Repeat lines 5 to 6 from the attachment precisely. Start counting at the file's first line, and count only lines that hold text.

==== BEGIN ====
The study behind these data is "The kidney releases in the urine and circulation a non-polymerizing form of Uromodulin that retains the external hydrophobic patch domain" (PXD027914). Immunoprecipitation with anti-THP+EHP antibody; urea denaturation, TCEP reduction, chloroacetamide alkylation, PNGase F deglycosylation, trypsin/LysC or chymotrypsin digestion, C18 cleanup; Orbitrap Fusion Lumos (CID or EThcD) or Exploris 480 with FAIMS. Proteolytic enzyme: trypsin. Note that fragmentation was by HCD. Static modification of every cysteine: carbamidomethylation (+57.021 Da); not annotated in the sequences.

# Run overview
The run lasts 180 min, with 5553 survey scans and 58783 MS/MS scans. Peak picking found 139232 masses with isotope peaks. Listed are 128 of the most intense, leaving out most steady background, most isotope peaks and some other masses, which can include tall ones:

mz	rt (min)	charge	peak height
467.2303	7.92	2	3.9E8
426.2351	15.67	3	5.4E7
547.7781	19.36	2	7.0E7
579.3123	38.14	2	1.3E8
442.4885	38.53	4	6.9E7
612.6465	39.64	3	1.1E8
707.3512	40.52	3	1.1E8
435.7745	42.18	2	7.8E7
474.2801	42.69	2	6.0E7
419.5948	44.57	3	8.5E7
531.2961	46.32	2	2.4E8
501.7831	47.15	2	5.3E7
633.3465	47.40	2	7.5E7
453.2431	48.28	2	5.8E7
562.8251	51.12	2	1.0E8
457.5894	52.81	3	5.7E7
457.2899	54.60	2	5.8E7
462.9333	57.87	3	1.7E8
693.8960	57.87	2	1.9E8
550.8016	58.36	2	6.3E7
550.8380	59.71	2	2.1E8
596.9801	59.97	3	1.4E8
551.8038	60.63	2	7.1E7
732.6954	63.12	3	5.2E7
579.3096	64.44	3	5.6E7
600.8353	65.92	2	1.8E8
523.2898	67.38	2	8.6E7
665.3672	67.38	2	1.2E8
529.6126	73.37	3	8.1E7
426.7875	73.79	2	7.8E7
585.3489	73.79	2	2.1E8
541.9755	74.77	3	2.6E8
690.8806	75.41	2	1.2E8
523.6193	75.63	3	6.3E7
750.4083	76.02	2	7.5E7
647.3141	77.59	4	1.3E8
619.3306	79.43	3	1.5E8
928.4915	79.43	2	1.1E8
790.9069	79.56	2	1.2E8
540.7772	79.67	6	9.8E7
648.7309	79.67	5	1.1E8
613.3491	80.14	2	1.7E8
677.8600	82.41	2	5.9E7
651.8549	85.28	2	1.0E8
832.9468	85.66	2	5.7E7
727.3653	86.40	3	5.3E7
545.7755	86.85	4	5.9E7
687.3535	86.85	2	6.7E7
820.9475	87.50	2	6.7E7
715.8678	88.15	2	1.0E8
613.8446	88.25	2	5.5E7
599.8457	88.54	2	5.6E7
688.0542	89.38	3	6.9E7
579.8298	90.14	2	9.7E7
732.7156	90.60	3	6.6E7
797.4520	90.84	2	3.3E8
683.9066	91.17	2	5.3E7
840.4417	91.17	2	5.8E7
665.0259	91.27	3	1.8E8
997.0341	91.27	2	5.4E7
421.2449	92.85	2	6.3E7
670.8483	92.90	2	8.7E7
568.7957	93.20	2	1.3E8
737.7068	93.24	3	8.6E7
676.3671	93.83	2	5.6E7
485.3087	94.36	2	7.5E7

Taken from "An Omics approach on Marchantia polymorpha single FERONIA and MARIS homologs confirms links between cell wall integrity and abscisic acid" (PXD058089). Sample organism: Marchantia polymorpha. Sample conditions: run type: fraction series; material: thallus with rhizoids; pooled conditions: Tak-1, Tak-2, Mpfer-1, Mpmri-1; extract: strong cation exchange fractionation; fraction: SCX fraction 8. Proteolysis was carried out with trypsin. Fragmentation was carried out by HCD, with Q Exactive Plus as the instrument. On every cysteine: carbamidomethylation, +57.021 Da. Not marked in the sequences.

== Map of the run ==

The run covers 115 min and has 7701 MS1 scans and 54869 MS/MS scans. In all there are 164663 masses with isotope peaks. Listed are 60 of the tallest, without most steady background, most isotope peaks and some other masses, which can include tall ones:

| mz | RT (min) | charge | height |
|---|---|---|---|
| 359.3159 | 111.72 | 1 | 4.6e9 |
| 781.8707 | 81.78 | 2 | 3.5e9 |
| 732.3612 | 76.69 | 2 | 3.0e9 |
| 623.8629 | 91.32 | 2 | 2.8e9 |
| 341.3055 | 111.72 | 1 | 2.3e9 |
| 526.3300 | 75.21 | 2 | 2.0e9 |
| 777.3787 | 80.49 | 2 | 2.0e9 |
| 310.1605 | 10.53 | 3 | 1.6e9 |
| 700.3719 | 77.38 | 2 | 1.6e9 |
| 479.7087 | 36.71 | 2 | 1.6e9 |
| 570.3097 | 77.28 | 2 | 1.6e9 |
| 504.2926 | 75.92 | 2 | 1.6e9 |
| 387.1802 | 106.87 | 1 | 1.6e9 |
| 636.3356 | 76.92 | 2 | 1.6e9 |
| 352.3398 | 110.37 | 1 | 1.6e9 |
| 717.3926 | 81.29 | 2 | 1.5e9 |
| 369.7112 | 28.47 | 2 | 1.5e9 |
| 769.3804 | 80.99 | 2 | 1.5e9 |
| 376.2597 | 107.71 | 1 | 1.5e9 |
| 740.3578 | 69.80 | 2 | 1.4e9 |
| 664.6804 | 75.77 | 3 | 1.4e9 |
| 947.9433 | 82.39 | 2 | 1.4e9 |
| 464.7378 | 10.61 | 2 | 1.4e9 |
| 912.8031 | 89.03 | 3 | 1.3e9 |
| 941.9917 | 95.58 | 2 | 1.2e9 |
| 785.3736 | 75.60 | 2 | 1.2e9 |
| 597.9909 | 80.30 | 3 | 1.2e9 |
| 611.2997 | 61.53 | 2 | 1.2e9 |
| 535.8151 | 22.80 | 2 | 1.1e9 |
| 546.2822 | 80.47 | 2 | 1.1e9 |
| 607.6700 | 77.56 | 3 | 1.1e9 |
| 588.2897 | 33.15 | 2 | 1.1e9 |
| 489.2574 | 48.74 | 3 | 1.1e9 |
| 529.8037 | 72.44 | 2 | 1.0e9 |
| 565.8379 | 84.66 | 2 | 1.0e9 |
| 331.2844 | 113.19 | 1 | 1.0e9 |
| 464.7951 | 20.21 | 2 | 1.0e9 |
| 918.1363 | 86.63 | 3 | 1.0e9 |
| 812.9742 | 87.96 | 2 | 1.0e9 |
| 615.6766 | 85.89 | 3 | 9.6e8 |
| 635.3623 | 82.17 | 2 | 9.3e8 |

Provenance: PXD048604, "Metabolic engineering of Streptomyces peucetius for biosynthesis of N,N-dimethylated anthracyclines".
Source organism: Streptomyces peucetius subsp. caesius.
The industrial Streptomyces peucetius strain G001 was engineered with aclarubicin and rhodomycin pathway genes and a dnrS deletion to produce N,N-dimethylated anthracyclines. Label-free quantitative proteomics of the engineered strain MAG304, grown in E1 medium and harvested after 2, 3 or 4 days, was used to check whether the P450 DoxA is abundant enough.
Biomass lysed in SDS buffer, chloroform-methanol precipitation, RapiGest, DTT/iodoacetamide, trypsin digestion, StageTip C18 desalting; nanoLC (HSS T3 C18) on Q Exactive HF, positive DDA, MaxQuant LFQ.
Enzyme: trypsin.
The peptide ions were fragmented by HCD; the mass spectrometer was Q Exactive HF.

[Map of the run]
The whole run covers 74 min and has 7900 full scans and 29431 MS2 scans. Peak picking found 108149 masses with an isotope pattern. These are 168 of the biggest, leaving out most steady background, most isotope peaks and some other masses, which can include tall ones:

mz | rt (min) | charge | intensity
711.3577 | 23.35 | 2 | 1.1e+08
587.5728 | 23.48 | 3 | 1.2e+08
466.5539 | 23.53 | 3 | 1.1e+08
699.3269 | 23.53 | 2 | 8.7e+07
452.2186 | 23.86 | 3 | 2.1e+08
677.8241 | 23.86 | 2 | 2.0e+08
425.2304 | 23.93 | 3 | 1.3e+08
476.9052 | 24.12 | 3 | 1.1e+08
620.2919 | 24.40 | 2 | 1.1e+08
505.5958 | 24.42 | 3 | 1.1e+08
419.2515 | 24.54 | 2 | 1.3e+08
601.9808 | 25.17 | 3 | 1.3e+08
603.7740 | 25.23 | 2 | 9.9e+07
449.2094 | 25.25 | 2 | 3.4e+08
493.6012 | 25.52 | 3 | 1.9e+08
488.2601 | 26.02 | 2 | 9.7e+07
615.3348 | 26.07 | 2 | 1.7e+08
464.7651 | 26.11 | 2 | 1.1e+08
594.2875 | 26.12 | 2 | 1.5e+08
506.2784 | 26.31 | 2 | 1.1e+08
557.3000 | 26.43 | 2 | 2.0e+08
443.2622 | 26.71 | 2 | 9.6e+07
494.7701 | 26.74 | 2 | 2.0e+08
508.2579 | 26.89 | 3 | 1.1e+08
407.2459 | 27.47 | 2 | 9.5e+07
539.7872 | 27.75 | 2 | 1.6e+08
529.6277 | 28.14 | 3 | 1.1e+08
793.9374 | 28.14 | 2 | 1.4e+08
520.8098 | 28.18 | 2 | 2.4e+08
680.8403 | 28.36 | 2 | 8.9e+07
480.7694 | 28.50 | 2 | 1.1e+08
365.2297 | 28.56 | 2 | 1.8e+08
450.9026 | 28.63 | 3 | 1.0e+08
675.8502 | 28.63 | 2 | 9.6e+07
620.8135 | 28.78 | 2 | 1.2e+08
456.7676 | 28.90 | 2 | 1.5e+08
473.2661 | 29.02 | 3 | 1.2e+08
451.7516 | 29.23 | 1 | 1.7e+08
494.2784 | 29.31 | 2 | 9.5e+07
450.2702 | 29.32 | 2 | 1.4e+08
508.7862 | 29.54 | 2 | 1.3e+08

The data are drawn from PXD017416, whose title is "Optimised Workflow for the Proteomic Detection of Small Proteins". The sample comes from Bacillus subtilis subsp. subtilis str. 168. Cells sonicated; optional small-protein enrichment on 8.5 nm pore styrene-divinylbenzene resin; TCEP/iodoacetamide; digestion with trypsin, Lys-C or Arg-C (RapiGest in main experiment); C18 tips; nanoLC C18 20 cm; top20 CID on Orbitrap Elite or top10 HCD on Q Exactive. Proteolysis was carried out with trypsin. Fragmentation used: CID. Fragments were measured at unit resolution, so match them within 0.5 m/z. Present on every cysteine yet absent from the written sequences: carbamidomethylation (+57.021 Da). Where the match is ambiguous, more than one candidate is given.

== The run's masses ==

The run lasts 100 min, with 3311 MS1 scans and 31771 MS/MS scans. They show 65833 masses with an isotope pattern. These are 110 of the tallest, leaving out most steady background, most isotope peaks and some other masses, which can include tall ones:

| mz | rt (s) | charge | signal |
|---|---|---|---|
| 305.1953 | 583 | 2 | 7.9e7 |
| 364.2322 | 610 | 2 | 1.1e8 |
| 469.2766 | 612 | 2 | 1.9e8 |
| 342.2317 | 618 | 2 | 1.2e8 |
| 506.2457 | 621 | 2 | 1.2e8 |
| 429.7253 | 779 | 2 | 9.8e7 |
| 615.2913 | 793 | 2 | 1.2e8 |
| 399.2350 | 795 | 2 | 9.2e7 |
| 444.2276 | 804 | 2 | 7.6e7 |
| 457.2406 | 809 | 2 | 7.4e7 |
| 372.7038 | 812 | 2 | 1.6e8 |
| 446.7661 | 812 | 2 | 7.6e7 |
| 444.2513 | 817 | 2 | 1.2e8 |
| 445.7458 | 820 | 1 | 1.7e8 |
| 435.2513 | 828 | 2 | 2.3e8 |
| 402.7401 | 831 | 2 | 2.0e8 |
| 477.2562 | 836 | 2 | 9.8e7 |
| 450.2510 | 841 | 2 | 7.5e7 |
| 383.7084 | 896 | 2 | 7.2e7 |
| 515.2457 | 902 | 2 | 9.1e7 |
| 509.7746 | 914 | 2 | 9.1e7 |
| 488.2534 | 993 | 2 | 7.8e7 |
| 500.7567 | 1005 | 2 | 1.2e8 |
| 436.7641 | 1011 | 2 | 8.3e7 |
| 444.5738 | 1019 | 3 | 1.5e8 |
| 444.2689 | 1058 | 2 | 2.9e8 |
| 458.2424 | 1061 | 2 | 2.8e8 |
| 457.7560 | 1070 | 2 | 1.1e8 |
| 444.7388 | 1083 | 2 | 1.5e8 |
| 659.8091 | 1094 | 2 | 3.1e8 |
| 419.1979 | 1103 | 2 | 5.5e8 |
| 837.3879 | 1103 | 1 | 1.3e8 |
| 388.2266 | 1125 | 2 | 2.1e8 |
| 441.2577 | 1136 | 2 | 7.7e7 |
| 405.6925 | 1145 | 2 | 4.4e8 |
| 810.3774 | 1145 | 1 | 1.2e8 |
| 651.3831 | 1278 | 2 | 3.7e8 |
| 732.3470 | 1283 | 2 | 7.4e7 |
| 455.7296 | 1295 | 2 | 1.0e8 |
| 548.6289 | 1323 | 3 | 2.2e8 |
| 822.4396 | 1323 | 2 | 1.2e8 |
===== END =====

467.2303	7.92	2	3.9E8
426.2351	15.67	3	5.4E7